Geological summary: Karymsky, the most active volcano of Kamchatka’s eastern volcanic zone, is a symmetrical stratovolcano constructed within a 5-km-wide caldera that formed during the early Holocene. The caldera cuts the south side of the Pleistocene Dvor volcano and is located outside the north margin of the large mid-Pleistocene Polovinka caldera, which contains the smaller Akademia Nauk and Odnoboky calderas. Most seismicity preceding Karymsky eruptions originated beneath Akademia Nauk caldera, located immediately south. The caldera enclosing Karymsky formed about 7600-7700 radiocarbon years ago; construction of the stratovolcano began about 2000 years later. The latest eruptive period began about 500 years ago, following a 2300-year quiescence. Much of the cone is mantled by lava flows less than 200 years old. Historical eruptions have been vulcanian or vulcanian-strombolian with moderate explosive activity and occasional lava flows from the summit crater.
Krakatau, Sunda Strait
6.102°S, 105.423°E, Summit elev. 155 m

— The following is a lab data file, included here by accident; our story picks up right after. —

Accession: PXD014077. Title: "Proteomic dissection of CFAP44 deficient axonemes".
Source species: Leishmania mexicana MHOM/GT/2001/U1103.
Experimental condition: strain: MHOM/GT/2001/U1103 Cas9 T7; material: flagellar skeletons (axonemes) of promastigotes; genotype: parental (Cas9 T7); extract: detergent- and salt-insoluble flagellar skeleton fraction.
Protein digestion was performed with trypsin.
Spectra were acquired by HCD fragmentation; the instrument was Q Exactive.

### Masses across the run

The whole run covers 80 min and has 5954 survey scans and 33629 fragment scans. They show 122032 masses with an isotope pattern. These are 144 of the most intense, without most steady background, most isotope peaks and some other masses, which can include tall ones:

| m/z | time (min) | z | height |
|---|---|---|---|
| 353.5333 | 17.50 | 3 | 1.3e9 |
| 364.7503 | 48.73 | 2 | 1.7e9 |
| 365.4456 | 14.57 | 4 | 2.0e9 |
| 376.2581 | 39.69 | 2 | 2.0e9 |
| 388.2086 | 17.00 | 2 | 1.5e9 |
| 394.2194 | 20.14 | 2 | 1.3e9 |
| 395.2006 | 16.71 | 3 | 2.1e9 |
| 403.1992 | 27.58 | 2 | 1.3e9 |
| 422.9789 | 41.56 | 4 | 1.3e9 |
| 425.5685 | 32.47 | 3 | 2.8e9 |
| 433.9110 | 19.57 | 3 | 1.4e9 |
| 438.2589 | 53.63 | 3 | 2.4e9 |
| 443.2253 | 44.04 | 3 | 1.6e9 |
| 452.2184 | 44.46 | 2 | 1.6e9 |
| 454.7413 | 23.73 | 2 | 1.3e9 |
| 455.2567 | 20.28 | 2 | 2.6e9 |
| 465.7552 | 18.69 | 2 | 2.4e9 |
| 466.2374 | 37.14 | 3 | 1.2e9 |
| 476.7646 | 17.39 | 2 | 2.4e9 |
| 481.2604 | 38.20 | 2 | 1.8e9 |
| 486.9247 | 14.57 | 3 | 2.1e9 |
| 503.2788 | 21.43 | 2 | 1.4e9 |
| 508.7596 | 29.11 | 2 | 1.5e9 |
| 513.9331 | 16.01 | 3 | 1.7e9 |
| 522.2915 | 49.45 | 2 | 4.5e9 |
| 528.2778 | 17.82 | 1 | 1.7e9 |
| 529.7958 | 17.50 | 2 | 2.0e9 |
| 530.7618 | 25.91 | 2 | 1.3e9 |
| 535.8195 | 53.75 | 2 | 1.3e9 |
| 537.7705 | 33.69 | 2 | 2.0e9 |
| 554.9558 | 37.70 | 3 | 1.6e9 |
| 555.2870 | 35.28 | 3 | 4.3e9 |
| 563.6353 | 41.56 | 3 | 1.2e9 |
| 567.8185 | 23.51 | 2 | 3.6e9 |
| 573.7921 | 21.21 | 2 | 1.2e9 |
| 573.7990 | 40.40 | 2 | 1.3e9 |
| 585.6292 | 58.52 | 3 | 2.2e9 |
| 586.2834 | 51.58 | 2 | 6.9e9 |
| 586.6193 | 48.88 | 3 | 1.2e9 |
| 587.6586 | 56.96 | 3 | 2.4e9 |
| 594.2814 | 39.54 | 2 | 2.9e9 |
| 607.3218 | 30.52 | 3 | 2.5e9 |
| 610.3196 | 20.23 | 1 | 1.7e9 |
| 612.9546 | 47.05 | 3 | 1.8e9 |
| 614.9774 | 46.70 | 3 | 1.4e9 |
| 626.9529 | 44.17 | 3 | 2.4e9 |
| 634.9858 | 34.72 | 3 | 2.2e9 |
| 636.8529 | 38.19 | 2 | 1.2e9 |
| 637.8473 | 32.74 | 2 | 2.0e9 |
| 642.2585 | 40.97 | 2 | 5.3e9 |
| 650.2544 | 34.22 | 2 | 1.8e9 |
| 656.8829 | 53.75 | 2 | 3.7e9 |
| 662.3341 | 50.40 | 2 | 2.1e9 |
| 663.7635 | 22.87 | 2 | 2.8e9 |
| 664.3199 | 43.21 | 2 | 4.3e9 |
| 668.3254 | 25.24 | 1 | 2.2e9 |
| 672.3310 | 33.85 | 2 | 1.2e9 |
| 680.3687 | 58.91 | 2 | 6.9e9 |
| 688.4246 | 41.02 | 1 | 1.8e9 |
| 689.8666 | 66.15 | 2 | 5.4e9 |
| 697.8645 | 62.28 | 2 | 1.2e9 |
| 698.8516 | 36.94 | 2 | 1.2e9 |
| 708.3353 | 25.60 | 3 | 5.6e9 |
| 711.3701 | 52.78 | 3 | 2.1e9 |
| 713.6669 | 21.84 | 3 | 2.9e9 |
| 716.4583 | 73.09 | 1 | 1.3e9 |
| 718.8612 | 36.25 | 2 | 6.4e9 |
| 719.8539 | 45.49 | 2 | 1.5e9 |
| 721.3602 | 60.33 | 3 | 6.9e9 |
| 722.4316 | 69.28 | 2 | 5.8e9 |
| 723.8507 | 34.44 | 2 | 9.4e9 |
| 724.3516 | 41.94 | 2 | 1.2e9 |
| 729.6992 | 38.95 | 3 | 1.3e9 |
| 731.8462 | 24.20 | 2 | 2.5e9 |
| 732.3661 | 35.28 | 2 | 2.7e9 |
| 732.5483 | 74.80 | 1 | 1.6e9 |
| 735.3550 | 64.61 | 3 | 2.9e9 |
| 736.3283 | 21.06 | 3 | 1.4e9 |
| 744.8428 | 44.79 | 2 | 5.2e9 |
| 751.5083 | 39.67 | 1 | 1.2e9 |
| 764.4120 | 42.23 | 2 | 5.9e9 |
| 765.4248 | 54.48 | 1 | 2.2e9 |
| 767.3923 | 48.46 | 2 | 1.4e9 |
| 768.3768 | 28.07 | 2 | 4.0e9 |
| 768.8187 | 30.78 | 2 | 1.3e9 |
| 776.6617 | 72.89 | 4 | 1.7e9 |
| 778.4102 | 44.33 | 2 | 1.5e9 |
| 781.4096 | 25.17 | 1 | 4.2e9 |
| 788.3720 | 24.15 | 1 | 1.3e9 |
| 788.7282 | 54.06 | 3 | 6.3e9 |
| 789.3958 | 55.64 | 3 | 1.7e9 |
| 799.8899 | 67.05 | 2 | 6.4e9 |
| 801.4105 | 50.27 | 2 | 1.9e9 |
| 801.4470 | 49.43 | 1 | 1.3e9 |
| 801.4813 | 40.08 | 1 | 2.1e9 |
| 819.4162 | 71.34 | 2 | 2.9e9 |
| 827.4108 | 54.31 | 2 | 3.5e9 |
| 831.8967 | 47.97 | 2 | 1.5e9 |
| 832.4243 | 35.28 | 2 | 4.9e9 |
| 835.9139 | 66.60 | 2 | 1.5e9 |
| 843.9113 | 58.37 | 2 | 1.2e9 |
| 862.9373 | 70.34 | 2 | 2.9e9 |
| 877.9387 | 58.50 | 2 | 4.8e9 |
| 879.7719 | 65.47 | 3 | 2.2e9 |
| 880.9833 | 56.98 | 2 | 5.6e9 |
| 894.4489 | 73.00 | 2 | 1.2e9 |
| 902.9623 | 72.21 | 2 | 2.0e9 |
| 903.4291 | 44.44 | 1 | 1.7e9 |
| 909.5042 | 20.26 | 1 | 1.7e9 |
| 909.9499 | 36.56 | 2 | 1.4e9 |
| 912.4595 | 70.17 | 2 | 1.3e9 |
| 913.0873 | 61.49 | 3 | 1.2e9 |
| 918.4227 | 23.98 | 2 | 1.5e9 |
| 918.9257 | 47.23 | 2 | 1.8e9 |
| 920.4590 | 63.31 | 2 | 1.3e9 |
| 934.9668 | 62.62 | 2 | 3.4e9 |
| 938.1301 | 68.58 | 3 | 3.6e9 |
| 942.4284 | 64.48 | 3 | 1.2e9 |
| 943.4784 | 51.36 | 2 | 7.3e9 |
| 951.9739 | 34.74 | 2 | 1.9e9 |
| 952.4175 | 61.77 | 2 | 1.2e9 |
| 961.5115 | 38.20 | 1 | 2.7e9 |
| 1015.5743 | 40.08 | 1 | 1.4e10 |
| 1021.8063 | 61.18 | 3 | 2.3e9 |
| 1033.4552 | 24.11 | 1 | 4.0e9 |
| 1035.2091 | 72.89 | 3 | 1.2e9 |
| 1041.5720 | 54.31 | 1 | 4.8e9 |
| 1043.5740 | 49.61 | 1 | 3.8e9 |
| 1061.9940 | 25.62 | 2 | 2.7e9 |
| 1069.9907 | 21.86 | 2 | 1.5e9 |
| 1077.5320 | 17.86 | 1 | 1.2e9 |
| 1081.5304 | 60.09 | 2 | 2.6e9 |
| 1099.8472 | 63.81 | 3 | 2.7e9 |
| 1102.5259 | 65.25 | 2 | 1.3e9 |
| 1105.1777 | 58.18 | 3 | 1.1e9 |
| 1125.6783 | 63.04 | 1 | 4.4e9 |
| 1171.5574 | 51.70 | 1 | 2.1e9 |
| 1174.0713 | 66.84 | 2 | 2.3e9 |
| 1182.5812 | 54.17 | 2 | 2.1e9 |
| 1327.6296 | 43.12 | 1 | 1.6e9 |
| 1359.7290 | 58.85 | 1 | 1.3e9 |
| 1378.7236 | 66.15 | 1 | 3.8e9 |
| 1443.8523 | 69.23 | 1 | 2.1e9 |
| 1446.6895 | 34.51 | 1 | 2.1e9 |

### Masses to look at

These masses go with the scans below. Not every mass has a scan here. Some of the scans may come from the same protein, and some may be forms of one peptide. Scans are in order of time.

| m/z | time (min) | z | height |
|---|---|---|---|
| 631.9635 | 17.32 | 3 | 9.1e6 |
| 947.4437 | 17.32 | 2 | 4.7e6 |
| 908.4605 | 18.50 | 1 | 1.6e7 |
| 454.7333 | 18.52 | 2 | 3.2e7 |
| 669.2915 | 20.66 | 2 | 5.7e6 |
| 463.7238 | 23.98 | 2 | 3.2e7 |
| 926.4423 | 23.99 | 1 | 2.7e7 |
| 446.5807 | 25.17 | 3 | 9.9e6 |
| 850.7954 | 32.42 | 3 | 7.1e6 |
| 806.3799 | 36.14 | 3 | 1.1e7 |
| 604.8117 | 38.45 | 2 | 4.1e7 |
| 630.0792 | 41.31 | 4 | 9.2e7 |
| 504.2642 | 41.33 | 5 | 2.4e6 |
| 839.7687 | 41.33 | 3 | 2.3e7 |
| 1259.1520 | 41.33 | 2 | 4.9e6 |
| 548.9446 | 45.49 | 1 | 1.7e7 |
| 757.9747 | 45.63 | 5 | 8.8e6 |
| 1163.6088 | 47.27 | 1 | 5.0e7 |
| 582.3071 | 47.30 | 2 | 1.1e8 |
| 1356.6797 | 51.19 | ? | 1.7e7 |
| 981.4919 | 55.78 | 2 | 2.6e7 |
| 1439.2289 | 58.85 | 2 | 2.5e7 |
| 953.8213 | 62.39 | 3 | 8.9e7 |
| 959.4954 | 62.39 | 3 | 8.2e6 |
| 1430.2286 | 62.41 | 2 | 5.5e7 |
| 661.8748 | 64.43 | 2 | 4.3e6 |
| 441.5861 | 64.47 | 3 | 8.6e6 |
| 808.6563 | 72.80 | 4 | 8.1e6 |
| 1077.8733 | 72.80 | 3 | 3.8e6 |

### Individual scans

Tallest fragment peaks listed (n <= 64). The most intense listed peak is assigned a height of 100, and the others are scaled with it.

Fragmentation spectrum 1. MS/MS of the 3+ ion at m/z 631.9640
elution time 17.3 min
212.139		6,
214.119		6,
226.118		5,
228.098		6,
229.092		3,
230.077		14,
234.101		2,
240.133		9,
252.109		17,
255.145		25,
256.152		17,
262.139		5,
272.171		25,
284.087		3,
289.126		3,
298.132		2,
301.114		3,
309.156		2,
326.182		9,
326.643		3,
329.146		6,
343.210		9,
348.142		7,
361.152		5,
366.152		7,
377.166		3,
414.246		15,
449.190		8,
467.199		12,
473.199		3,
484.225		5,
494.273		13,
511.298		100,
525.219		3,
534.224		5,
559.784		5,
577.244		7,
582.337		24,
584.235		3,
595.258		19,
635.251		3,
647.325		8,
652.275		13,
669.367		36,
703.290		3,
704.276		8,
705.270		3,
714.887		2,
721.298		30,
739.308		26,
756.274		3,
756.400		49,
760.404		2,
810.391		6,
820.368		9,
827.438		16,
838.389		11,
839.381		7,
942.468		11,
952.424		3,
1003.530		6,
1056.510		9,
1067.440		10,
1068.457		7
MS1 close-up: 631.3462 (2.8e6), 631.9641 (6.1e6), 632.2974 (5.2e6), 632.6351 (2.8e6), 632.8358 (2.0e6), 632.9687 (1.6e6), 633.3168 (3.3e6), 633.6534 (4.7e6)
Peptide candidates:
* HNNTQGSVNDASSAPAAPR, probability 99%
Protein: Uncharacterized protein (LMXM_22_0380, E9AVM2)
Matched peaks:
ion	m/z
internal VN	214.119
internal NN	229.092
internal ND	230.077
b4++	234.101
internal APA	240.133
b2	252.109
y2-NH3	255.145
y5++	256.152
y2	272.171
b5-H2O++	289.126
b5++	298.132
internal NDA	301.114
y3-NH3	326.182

PVMBG reported that the eruption at Anak Krakatau had intensified. Dense white, gray, and black ash plumes rose as high as 1 km above the summit and drifted SW during 17-19 April. Strombolian activity was first observed on 17 April; that same day that sulfur dioxide emissions increased to 181.1 tons per days from 28.4-68.4 tons per day recorded during 14-15 April. A dense gray-black ash plume rose around 800 m above the summit at 0621 on 21 April and drifted E. At 0049, 0145, 0237, and 1730 on 22 April dense gray-to-black ash plumes rose 500-1,500 m above the summit and drifted SW. Incandescent material was occasionally ejected above the vent. Sulfur dioxide emissions notably increased to 9,219 tons per day on 23 April. That same day, at around 1219, lava flowed into the sea and produced a white steam plume at the entry point. Ash plumes were taller on 23 April, rising to 3 km above the summit at 0608, 1200, and 2020, with SSW, S, and SE drifts. The plumes continued to be characterized as dense, and white, gray, and black in color. On 24 April PVMBG raised the Alert Level to 3 (on a scale of 1-4), and the public was warned to stay at least 5 km away from the crater.